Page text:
Friday, March 20, 2015

Today's Mexico City Headlines: Carmen Aristegui is now the face of Mexico's free speech aspirations. What exactly is she supposed to do about it? She still needs a microphone to call her own.

Two papers still have room on their front pages this morning for headlines about journalist Carmen Aristegui, fired last week by the media giant MVS. Reforma puts things mildly: “Disagreement prevails between MVS and Aristegui.” La Jornada is more blunt: “Total rupture between Aristegui and MVS.”
    That sounds like old news, but it derives from two developments yesterday. Aristegui more or less begged for her job back, suggesting dialogue to avoid a legal battle. “We want to get back on the air right away,” she said.
    No way, MVS responded. “Once again, you just can’t accept that you made a mistake,” was part of the response. Hardball.
    This is one of those controversies where the facts are not only fuzzy but almost irrelevant. People were protesting Aristegui’s firing before it happened. MVS dismissed two of her colleagues a week ago for misappropriation of the company logo. It was two days later, on Sunday, that MVS fired her for insisting on their reinstatement. We won’t deal with an ultimatum, MVS said.
    Ultimatum? Was she supposed to sell out her team members to keep her job? She wouldn’t be quite the hero she is today if she had, would she?
    All three fired journalists helped break the story of the first couple’s personal real estate dealings with a major government contractor (although MVS is now saying that a fourth employee was the true discoverer, and still has his job). Nobody had to put two and two together. The “four”— that she was being punished and silenced for shaming the president — was understood right away.
    There was no evidence of a connection, of course. But none was needed to turn Aristegui into a free speech cause celebre. For one thing, the silence-the-critic interpretation was so plausible, so richly precedented and so neatly in synch with the preconceptions of most Mexicans that it was and is beyond questioning in the public mind.
    For another, it doesn’t matter if the true motive was taking away Aristegui’s platform or, as MVS insists, enforcing employer-employee agreements. Firing her was clearly going to play out as the former. MVS knew that in advance. And almost assuredly, the Peña Nieto administration knew that in advance.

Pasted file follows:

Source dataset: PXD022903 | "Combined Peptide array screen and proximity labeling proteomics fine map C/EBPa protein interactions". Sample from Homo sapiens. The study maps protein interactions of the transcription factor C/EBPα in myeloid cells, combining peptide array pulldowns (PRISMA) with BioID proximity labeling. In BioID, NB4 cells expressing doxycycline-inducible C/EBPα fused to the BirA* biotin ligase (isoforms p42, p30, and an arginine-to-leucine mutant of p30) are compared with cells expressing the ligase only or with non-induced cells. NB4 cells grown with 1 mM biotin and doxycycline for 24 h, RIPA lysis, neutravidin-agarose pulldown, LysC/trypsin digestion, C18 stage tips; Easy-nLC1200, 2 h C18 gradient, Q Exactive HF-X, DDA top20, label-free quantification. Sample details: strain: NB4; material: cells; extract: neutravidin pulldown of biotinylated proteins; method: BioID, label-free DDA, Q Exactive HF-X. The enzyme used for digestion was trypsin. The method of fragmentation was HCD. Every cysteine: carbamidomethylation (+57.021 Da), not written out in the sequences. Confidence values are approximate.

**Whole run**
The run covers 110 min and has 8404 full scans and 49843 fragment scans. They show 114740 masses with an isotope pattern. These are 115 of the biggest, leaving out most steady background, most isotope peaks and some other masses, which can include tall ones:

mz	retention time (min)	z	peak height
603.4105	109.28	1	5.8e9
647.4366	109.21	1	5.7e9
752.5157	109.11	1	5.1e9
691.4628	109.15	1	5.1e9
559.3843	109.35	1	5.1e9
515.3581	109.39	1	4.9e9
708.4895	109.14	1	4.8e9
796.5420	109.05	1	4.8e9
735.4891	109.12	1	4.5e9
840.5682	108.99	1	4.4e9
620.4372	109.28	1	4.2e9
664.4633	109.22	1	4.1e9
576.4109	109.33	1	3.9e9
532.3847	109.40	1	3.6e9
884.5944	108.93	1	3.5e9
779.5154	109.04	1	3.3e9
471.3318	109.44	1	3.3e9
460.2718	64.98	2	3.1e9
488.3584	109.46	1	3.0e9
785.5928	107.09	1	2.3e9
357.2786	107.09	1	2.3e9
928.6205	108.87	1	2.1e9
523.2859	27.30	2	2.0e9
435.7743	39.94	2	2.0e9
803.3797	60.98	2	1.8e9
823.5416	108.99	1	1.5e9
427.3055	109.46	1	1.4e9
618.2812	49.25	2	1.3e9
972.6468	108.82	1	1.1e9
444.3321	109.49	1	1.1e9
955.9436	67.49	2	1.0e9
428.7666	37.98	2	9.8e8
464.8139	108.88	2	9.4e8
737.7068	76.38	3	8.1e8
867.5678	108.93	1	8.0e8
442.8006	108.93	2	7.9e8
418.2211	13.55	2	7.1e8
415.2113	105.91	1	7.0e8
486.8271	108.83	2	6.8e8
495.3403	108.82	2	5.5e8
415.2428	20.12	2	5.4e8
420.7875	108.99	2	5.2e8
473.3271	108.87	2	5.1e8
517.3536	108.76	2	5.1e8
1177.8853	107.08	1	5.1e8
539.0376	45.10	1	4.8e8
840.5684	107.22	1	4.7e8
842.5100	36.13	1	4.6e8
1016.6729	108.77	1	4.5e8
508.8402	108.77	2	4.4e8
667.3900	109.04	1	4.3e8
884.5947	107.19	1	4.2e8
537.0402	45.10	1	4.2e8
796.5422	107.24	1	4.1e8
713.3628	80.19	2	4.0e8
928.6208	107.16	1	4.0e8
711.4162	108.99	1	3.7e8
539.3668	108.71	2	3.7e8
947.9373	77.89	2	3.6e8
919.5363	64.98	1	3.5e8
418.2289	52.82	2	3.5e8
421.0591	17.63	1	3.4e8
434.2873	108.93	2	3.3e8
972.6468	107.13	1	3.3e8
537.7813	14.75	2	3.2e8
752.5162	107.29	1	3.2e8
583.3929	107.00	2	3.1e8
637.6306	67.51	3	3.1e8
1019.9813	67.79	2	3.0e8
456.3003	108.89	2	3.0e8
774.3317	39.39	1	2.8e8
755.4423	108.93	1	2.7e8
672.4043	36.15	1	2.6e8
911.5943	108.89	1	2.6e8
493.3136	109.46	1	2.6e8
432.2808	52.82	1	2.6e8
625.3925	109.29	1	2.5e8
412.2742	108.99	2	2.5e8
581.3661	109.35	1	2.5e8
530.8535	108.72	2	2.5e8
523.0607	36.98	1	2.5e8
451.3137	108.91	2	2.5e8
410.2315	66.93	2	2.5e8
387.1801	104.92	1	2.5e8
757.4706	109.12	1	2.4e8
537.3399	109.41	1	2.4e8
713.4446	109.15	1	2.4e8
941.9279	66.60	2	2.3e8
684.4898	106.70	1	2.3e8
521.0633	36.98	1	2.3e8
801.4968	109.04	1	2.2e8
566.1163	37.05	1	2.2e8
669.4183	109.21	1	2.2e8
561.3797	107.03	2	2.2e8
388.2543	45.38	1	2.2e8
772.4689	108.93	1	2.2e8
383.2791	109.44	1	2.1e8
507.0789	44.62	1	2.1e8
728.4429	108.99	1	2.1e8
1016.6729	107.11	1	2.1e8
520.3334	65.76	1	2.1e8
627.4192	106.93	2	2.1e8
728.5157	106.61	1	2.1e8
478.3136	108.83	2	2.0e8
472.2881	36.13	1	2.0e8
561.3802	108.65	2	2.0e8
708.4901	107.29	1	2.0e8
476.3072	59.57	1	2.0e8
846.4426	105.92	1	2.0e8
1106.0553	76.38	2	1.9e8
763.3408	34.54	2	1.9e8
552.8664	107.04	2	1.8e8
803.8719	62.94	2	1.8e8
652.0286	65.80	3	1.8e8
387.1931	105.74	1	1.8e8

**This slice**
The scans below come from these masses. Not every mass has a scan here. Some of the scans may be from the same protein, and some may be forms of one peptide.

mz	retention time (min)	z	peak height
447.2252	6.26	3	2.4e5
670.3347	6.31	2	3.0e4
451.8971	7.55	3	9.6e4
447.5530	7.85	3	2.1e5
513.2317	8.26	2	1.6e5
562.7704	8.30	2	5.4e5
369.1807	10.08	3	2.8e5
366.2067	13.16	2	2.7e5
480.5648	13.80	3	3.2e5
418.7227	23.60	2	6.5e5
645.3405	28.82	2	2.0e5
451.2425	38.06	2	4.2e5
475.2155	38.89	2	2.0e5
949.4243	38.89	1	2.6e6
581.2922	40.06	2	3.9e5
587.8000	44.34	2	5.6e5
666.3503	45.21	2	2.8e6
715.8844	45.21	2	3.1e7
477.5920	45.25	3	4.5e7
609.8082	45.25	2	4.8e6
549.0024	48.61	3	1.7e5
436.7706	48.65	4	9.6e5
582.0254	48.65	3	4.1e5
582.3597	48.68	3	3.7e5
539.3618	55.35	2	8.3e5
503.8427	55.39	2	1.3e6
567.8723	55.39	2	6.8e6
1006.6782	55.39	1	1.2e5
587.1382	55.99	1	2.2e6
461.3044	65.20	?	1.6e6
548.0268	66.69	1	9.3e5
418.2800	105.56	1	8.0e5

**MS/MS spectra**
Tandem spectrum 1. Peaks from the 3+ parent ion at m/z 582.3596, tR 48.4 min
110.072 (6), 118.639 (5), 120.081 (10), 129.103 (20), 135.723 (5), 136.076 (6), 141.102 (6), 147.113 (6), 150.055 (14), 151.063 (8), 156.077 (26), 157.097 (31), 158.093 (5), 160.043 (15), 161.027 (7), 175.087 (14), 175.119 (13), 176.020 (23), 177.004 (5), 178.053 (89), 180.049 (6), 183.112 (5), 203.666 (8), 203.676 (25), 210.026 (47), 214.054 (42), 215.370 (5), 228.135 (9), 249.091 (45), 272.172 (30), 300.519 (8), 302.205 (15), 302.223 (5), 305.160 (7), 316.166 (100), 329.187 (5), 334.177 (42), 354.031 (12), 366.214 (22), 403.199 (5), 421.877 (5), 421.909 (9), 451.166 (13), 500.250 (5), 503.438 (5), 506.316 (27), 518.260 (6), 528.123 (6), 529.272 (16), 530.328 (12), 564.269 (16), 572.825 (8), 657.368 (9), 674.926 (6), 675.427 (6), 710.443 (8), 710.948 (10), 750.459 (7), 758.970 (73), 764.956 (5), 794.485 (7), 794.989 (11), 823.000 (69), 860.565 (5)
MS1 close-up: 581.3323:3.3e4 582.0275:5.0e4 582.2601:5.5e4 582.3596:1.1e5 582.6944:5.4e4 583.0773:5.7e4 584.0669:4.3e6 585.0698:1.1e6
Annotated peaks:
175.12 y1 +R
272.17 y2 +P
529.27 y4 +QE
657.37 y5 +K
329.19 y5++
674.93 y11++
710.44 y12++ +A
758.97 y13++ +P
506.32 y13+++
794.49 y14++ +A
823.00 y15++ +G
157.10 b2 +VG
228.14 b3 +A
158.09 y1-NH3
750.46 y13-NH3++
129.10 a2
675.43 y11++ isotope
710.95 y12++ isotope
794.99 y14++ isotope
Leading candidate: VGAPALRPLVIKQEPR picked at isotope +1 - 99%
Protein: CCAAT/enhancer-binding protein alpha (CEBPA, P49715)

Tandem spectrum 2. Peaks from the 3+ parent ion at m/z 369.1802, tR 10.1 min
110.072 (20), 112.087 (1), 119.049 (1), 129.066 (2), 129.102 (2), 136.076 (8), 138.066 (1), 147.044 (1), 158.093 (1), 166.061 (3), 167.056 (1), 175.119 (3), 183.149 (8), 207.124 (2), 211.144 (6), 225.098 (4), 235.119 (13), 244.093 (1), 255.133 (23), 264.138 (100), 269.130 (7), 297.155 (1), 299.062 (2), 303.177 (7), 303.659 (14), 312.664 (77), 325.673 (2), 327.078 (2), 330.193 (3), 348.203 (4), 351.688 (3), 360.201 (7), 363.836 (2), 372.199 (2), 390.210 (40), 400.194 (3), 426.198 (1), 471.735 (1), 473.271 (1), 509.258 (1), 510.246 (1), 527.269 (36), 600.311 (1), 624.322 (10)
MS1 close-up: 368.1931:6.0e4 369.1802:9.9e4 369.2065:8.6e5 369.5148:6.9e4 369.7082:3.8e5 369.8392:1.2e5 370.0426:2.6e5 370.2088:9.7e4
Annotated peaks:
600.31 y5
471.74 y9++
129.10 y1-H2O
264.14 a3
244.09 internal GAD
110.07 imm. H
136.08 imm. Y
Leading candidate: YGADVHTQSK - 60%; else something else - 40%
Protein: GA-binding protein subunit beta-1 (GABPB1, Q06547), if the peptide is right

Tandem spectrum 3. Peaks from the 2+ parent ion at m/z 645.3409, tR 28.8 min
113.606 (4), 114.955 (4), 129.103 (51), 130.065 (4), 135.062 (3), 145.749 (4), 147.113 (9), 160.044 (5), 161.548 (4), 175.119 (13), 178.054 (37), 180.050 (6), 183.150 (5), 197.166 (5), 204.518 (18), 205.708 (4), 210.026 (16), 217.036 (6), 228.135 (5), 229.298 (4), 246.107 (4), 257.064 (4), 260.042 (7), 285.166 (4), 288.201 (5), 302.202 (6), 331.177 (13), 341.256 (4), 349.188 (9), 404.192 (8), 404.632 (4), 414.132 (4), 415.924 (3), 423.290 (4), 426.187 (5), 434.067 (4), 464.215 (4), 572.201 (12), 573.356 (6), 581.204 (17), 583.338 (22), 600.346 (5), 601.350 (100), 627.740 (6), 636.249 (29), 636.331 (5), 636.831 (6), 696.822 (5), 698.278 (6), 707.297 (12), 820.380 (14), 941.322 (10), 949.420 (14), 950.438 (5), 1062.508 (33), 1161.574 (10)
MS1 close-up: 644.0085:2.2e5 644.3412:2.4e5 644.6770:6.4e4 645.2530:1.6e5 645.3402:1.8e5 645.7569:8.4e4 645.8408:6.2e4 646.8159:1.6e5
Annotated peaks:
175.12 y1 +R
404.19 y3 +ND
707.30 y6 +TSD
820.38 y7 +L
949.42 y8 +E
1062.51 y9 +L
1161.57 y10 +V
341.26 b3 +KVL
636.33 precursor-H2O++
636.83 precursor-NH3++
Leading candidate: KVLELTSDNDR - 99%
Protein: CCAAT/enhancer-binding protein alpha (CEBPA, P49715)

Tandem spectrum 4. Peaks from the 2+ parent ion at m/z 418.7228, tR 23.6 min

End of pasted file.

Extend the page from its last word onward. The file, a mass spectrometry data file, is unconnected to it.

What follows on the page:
Aristegui herself is convinced that the attack on her was planned. “We have the right to suppose that this is not spontaneous behavior,” she said.
    She also conjured up the ghost of presidents past, alluding indirectly to President Luis Echeverría’s infamous gutting of Excelsior’s editorial staff in a naked 1976 act of repression (described in KAGOM here). “México is not going to accept Echeverría-style practices,” she said.
    As though in response, historian and academic journalist Enrique Krauze pointed out that Julio Scherer, one of the ousted Excelsior editors, was about the same age then (50) as Aristegui is now. He started the news magazine Proceso soon after being shown the Excelsior door. “Founding a station with the support of her wide public following would be a creative solution,” Krauze suggested, not very helpfully. Would that it were that simple. 2015 is not 1976.
    In fact, the lack of viable options in the dominance of mega-media is a reason for the impasse. As the UNAM law professor and commentator John Ackerman put it, “If there were freedom of expression in Mexico, Aristegui wouldn’t be trapped in a ‘dialogue’ with MVS but would already be on another frequency.”
    Aristegui has won the battle of Twitterland, the blogosphere and the rest of the social media universe. Support has come, as is the custom now, from around the world. She has become the face and voice of a nation’s frustration with its free speech limitations. This is all for the good.
    But it comes to little if she doesn’t find a place to land where she can practice her craft to a similar-sized audience. That involves a caveat, as her fellow radio commentator and supporter Leonardo Curzio pointed out.
    “A (media) company isn't just a place to get paid,” he said. “You have to adjust to a series of guidelines. You can’t just say, ‘I’m going to say whatever I want, and if I can’t, I’m going to make it into a free speech issue.'”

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